Thursday, May 14, 2015

Story Feature: "Merely Meredith: A Modern Persuasion"

The "original" Elliot family: (l to r) Anne, Elizabeth, Sir Walter, Mary

In the spring of 2011, I began my final course of my college studies: "The Life and Works of Jane Austen." I'd grown up watching the movies and BBC miniseries (always a better option) as well as at least two adaptations of one of the novels (Bride and Prejudice and Pride and Prejudice: A Latter Day Comedy; both very nicely done) but not much outside of that.
Of course, during the college class, we studied three novels: Emma, Pride & Prejudice, and Persuasion. Coming out of that, I discovered two things:

1) My favorite Jane Austen novel has to be Persuasion, in every respect;
2) I very much wanted to write a modernized adaptation of the novel, since, out of the three, it was the only one that hadn't been attempted (that I knew of)

Turns out there are a few romance novels "inspired by" Persuasion, but the reviews generally weren't favorable, and, in reading them, I would have to agree they didn't quite have the careful regard for the original author that I would have liked.

Those who have been following my blog know that I take any kind of fanfiction very seriously. Hence, I knew that an adaptation of someone else's published work would have to be approached with that same gravitas and respect. It wasn't just "update the story" for me; I wanted to think like Jane Austen would if she was a twentysomething American in the twenty-first century. The college course had assisted me greatly with that, and brought up some good points. It was time to put those ideas to profitable use!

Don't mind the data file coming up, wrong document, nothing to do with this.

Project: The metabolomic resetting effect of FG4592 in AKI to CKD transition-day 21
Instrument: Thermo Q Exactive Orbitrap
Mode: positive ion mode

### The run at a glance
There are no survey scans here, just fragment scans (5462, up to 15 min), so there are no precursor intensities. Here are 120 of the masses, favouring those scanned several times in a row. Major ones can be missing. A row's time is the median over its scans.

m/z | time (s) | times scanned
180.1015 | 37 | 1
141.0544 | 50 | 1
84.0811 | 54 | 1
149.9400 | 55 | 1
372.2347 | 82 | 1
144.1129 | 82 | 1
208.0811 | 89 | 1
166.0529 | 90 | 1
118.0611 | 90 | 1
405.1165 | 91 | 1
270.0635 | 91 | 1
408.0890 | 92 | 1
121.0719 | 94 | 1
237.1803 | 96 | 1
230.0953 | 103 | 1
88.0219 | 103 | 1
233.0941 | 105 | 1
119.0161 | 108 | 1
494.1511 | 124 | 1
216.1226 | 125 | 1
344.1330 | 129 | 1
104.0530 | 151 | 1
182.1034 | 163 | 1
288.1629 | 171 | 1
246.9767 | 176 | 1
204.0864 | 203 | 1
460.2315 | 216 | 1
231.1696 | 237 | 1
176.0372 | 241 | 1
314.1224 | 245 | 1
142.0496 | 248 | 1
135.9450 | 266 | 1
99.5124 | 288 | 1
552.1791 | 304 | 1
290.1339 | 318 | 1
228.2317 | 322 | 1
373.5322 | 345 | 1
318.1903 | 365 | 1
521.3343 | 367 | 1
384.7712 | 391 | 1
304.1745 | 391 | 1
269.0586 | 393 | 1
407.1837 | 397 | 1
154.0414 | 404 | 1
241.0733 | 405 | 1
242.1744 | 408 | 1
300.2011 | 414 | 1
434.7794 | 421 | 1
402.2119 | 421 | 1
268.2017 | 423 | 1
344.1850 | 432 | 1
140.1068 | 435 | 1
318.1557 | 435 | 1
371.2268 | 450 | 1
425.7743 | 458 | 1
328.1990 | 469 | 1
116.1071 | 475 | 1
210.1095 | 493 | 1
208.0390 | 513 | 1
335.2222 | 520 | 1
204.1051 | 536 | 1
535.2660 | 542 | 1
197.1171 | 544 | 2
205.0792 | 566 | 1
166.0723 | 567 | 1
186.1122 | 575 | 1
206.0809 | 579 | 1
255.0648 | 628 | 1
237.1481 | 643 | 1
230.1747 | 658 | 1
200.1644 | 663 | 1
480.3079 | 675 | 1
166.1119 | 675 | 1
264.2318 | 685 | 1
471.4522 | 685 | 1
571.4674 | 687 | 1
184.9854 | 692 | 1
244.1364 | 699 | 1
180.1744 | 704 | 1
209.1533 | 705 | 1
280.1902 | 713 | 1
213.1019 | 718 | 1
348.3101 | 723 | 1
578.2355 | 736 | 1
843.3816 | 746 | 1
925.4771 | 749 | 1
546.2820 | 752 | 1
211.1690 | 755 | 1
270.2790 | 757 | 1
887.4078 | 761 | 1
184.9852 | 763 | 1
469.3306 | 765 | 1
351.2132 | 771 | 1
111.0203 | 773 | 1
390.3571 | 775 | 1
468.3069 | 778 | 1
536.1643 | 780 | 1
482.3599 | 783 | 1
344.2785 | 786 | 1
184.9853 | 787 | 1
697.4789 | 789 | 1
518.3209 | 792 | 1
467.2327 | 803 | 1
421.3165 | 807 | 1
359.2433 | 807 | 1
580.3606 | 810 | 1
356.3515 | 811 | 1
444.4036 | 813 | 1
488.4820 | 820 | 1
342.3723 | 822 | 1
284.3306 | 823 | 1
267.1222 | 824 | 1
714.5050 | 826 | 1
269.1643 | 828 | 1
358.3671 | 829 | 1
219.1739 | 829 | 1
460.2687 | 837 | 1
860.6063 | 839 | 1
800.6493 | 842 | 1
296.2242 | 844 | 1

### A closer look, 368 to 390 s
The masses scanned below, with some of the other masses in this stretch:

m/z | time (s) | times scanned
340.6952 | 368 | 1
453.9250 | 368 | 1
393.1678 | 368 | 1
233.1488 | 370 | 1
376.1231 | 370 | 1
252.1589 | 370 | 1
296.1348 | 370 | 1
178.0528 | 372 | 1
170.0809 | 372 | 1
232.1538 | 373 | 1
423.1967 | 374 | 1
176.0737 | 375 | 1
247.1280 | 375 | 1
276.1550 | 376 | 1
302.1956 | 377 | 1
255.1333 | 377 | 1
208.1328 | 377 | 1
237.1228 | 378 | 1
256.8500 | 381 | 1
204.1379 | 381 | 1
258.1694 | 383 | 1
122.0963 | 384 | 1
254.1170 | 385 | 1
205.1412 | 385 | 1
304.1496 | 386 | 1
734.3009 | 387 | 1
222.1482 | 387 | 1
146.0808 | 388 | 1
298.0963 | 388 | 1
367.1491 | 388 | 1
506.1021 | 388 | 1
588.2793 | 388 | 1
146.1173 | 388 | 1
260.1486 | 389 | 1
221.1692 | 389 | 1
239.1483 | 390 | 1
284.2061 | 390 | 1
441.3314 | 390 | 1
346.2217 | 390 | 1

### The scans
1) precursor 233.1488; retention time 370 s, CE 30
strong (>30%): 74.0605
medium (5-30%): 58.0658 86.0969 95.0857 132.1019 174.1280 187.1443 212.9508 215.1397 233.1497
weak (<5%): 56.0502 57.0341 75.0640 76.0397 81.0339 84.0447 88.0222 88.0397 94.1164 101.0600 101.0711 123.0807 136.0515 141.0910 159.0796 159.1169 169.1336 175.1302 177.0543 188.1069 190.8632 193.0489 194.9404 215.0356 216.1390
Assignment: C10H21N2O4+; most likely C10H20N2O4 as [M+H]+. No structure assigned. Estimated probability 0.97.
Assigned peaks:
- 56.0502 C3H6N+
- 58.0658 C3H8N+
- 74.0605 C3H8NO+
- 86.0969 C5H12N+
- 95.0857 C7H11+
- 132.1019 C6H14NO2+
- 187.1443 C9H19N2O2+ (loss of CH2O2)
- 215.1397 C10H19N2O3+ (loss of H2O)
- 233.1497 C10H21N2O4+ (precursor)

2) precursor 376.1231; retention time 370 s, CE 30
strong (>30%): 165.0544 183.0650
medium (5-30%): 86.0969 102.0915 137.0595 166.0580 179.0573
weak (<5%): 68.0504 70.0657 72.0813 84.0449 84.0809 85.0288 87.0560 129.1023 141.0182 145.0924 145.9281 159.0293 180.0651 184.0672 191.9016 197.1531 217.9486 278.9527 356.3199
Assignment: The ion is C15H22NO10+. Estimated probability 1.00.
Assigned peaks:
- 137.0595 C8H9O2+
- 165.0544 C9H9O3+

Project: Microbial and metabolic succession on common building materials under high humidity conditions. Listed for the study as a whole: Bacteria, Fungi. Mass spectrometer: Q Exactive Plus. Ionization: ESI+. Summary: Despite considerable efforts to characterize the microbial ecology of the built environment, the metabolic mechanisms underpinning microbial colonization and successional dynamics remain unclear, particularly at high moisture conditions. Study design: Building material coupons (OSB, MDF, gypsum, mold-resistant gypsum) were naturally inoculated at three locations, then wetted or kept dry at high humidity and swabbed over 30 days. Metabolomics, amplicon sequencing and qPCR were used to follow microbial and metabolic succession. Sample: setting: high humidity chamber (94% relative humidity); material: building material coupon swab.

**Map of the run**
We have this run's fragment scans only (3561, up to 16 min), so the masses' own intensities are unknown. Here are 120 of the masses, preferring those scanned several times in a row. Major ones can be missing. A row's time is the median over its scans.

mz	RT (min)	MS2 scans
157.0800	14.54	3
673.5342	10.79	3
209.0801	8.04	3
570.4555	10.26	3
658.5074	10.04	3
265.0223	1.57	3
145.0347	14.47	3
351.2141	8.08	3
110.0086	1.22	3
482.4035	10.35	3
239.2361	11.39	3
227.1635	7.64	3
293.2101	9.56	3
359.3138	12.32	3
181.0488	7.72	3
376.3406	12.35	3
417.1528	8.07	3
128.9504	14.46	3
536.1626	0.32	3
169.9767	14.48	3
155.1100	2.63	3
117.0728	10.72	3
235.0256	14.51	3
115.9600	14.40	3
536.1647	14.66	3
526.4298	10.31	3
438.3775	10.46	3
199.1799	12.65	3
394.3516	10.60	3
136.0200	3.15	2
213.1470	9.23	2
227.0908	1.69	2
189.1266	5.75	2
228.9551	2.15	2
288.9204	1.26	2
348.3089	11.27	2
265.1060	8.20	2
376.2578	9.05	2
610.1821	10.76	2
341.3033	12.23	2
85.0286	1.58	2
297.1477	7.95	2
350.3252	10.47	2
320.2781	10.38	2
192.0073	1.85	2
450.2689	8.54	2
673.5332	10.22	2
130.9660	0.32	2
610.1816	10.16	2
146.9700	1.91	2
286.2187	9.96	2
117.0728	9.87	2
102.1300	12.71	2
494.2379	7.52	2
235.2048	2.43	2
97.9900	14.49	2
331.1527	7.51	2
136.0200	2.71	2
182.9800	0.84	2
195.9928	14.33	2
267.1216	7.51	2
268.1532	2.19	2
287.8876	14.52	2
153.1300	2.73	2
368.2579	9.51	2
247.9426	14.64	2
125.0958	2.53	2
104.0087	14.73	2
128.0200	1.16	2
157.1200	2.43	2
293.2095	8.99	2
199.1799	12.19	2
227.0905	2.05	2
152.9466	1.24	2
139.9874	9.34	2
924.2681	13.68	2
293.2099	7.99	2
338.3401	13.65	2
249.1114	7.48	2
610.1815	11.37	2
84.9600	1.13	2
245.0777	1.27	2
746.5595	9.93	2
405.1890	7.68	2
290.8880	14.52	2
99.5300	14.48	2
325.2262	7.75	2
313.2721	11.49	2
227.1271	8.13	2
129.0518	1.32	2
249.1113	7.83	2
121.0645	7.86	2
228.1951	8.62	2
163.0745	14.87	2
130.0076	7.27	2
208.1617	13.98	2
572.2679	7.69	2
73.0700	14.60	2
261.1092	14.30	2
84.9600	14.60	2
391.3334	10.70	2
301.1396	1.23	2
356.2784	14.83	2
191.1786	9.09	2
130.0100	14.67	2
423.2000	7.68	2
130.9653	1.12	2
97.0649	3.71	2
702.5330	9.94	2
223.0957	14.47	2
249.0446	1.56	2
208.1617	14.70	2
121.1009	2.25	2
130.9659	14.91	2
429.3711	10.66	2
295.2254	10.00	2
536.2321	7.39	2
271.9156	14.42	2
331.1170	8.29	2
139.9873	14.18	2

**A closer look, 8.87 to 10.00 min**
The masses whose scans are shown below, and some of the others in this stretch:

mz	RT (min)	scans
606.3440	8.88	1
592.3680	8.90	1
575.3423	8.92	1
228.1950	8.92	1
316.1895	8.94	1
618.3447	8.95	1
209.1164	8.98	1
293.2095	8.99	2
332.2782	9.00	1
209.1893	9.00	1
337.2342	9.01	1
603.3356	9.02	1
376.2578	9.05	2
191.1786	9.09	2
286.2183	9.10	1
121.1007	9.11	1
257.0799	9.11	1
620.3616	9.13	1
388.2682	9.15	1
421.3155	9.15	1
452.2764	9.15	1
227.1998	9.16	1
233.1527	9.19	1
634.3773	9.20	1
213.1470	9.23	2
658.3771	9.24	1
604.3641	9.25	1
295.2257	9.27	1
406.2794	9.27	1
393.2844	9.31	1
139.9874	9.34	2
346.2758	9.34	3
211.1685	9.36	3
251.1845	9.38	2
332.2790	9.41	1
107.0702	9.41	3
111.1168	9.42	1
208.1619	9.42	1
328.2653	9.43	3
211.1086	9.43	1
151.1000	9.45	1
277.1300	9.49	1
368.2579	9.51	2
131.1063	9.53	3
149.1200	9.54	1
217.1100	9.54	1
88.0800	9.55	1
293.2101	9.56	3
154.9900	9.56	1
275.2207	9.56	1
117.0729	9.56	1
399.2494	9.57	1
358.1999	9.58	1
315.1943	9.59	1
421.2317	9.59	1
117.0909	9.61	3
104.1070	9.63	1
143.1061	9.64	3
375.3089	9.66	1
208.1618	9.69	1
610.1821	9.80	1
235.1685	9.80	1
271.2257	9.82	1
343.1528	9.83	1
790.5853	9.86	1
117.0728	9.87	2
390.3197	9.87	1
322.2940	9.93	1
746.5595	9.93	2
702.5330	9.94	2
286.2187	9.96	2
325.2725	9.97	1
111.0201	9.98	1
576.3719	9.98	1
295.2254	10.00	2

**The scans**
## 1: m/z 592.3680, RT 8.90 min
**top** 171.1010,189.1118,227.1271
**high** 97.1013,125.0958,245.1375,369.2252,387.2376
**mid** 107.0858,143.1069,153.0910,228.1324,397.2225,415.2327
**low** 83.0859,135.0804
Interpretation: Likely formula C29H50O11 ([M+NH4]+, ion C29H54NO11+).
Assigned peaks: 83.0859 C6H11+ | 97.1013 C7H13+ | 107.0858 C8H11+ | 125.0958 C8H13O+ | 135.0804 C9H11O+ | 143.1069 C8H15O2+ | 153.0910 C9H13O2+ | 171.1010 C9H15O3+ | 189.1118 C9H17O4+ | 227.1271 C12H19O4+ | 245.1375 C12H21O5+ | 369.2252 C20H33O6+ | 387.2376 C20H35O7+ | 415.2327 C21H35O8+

Dramatis Personae

It is my opinion that all good stories start with establishing the characters. Since this would be an adaptation, I wouldn't need to start completely fresh, but just tweak the characters I already had.
The first thing to deal with was how I was going to replicate the British baronetcy in modern-day America. The starkest difference is that the British aristocracy could encompass and swallow the age of American history many times over; there wasn't much in the way of "old money" around here. The nearest I could figure was the concept of "oil barons", turning the Elliot family into the heirs to a sizeable fortune in Texas oil fields. Kellynch Hall became the Elliot Estate in Beaumont.